The Digital Skeptic: Disrupting is for Schmucks
NEW YORK (TheStreet) -- Jumpin' Joe Jebaily -- seriously, that's what his business card says -- is as certain as certain can be that, when it comes to manufacturing in the digital age, disrupting is for schmucks.
"I am very happy being the fingertip of GM
Jebaily's company, the 55-person American Luxury Coach, offers mass-customized upfit manufacturing services, mostly to the truck divisions of General Motors. That's car-industry speak for serious modifications made to cars and trucks after formal production is over -- such things as fancy fenders, tricky trim packages and spiffy interior styling.
The Florence, S.C., firm's niche is to do these mods faster and more efficiently than a single mechanic -- and to a high enough spec that GM trusts Jebaily to cover his work with its full warrantee program.
"GM does 600 trucks a day," he said. "I can do 10. But I log a million miles a year making sure my trucks get sold at prices where the dealer can make a little money to keep the lights on."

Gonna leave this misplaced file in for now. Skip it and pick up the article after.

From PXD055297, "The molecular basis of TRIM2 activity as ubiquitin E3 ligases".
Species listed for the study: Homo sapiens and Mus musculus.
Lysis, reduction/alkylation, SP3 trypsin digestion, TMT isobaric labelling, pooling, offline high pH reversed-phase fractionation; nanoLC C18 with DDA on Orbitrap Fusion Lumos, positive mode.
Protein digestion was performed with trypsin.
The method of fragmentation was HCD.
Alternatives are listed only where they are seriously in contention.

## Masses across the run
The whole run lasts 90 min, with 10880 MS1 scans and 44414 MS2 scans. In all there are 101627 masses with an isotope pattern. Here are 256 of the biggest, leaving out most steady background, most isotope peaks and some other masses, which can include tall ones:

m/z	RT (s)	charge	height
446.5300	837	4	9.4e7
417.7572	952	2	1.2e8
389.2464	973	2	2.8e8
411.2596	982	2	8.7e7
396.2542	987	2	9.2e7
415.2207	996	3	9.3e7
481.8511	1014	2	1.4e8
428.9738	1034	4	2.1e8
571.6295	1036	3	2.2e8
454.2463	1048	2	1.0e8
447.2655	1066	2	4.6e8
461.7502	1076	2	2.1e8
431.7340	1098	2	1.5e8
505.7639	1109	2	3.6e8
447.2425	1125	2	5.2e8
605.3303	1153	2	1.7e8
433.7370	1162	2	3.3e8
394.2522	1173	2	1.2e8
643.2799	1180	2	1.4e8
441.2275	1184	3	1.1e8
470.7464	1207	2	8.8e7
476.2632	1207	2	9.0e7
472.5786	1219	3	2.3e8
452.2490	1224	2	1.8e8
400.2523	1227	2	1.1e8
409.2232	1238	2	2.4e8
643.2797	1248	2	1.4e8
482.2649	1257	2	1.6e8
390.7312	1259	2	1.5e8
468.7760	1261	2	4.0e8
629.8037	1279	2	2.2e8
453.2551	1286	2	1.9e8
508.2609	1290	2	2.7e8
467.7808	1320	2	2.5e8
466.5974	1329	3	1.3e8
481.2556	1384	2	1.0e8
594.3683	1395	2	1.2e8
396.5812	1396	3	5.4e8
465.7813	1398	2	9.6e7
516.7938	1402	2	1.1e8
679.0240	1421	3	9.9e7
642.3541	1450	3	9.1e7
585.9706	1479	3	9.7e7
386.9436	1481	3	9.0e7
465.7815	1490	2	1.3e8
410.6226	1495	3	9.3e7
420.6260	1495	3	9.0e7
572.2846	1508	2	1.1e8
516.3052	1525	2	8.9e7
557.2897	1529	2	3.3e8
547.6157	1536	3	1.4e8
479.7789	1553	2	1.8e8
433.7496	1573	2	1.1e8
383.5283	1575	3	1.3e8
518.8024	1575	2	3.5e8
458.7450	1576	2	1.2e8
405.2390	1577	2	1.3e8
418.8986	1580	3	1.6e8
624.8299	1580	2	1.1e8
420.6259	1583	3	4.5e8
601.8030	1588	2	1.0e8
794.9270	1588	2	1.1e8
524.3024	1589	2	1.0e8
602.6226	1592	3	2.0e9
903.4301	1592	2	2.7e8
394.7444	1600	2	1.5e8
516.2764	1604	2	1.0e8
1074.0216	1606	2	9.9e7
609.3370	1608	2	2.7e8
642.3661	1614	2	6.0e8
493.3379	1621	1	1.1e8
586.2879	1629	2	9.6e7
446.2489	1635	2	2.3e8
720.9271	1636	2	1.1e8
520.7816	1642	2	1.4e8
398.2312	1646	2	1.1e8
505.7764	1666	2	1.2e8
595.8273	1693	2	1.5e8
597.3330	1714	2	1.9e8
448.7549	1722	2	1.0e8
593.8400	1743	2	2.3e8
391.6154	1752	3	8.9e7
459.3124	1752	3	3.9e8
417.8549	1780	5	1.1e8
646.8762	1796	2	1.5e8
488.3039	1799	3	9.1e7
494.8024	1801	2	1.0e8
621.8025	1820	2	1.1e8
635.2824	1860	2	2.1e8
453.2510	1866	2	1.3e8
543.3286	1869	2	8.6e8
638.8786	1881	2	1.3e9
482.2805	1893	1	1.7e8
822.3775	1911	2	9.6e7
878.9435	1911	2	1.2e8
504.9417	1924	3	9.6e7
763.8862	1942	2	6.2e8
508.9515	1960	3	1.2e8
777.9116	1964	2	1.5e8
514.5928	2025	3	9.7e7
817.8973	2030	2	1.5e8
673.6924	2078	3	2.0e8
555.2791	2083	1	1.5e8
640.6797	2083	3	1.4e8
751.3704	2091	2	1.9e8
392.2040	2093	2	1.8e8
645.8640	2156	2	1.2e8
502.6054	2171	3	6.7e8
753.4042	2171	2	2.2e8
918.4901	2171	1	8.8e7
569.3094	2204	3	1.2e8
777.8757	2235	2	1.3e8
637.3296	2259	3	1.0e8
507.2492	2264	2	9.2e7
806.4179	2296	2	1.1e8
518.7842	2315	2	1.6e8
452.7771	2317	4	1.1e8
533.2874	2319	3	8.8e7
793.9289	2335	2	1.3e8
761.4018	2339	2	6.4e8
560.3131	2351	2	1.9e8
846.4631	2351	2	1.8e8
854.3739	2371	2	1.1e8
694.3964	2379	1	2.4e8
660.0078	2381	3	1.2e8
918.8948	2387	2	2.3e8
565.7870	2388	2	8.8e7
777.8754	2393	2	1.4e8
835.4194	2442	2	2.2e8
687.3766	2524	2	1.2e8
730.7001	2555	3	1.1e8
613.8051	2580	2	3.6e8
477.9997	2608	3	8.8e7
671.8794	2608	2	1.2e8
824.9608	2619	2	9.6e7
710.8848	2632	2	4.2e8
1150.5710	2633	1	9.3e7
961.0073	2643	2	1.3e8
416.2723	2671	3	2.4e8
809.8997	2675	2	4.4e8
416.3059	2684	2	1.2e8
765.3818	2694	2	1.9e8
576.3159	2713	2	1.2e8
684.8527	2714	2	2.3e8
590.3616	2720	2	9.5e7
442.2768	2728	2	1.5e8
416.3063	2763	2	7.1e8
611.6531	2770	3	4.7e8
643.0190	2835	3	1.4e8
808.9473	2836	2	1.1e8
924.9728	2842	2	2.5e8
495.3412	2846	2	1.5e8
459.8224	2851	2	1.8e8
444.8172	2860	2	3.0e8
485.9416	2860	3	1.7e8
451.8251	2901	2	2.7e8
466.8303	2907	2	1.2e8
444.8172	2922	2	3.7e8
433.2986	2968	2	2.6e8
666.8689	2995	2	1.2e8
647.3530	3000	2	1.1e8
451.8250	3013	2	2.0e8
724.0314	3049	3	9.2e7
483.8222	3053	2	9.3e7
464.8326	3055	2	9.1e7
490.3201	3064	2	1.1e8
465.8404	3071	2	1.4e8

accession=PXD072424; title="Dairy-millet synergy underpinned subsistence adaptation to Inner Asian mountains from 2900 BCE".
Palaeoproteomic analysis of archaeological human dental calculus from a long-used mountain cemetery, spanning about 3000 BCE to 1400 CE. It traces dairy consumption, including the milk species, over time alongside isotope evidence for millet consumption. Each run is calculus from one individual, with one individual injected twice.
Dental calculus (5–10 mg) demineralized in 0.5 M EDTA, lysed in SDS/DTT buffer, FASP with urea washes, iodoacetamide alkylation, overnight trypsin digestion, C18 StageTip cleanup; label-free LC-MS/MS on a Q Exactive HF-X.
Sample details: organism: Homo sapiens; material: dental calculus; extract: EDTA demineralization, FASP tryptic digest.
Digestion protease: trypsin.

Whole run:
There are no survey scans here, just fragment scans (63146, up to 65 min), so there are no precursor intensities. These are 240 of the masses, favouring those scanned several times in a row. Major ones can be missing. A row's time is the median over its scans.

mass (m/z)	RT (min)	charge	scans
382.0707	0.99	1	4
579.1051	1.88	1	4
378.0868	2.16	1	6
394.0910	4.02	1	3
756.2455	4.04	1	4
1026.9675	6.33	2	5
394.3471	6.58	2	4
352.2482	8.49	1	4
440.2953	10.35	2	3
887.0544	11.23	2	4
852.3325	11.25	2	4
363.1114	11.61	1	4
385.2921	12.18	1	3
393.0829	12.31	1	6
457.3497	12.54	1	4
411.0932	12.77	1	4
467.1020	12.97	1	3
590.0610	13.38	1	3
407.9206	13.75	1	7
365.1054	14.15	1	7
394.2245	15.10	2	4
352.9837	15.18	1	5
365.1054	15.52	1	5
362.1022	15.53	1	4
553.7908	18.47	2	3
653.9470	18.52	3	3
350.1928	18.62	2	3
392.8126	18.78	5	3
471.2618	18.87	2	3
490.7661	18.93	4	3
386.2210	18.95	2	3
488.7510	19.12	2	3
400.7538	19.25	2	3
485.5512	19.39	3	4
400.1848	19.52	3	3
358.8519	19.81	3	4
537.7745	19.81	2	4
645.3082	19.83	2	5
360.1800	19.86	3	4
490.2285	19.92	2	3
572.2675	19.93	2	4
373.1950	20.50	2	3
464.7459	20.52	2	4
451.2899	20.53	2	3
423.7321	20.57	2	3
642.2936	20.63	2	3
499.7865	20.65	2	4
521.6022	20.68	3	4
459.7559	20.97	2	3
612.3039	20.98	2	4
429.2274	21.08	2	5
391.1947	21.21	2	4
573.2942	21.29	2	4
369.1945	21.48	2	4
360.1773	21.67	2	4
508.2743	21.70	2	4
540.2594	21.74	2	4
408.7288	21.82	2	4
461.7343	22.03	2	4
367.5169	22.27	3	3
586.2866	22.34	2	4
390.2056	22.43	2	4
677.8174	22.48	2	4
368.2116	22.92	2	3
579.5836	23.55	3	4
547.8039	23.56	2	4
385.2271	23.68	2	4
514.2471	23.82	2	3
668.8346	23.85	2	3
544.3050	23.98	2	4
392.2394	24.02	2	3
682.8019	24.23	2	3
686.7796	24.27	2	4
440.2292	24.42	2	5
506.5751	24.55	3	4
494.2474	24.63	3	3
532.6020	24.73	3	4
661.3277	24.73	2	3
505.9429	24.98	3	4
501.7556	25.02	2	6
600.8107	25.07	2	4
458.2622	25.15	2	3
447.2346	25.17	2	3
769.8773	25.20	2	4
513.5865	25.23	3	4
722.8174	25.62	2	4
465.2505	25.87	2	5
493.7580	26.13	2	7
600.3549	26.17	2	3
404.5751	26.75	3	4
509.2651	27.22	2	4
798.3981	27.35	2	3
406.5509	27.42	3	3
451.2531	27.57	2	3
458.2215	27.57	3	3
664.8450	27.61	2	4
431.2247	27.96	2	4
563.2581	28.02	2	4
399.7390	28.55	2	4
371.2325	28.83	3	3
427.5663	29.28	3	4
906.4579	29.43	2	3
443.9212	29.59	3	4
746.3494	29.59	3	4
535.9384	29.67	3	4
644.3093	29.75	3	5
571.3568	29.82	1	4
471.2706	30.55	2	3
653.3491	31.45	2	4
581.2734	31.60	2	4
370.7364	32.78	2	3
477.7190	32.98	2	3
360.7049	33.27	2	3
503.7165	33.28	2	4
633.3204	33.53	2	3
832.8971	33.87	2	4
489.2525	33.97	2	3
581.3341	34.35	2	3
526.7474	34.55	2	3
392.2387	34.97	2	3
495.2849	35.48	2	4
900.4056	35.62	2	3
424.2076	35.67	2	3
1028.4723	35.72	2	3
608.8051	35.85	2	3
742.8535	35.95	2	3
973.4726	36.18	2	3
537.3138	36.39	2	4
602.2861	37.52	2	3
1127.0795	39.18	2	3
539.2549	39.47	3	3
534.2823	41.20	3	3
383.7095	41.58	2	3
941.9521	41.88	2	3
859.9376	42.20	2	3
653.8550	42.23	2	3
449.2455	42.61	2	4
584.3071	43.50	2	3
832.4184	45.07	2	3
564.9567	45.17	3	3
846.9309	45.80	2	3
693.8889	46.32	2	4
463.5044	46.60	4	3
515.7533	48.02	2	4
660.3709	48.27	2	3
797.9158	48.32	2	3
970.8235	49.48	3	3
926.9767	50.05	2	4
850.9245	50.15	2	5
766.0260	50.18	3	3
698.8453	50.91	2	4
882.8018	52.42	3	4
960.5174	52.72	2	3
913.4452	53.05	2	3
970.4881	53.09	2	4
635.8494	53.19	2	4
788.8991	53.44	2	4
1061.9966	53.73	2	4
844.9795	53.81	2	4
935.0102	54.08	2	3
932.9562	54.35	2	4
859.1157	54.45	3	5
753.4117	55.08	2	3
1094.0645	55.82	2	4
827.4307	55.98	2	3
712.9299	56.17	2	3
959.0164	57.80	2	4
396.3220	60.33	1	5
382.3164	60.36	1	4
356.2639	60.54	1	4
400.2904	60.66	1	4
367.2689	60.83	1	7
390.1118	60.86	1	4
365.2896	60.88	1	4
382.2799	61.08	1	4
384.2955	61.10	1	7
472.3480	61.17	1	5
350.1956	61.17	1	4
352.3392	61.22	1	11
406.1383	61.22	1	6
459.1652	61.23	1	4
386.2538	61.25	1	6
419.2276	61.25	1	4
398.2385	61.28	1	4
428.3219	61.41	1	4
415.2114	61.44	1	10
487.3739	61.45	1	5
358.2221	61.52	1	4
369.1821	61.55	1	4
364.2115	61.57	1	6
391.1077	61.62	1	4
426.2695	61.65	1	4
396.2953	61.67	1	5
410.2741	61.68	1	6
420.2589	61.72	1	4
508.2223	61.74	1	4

Jebaily -- who says he earned his Jumpin' Joe nickname because he never stops moving -- has pioneered a hustling, face-to-face design and sales style that captures almost absurd margins in a car business commoditized by the Web and giants such as Ford
His secret? Jebaily ingeniously reverse-engineers the role of the manufacturer to include not only design and making of car parts, but also marketing directly to customers and building exactly what they want on-demand. You know: the whole Web, mass-customization, desktop manufacturing song and dance.
But -- and this is a really big "but" -- he does it all without a serious Web presence or disintermediating General Motors or the car dealers, or anybody else in the drum-tight automotive supply chain.
"I don't need to sell a truck here to sell trucks," he explained. "I do not compete with the dealer. I do not compete with the factory. I'm here to see how people react to my trucks, then make a truck I know people want. And I go from there."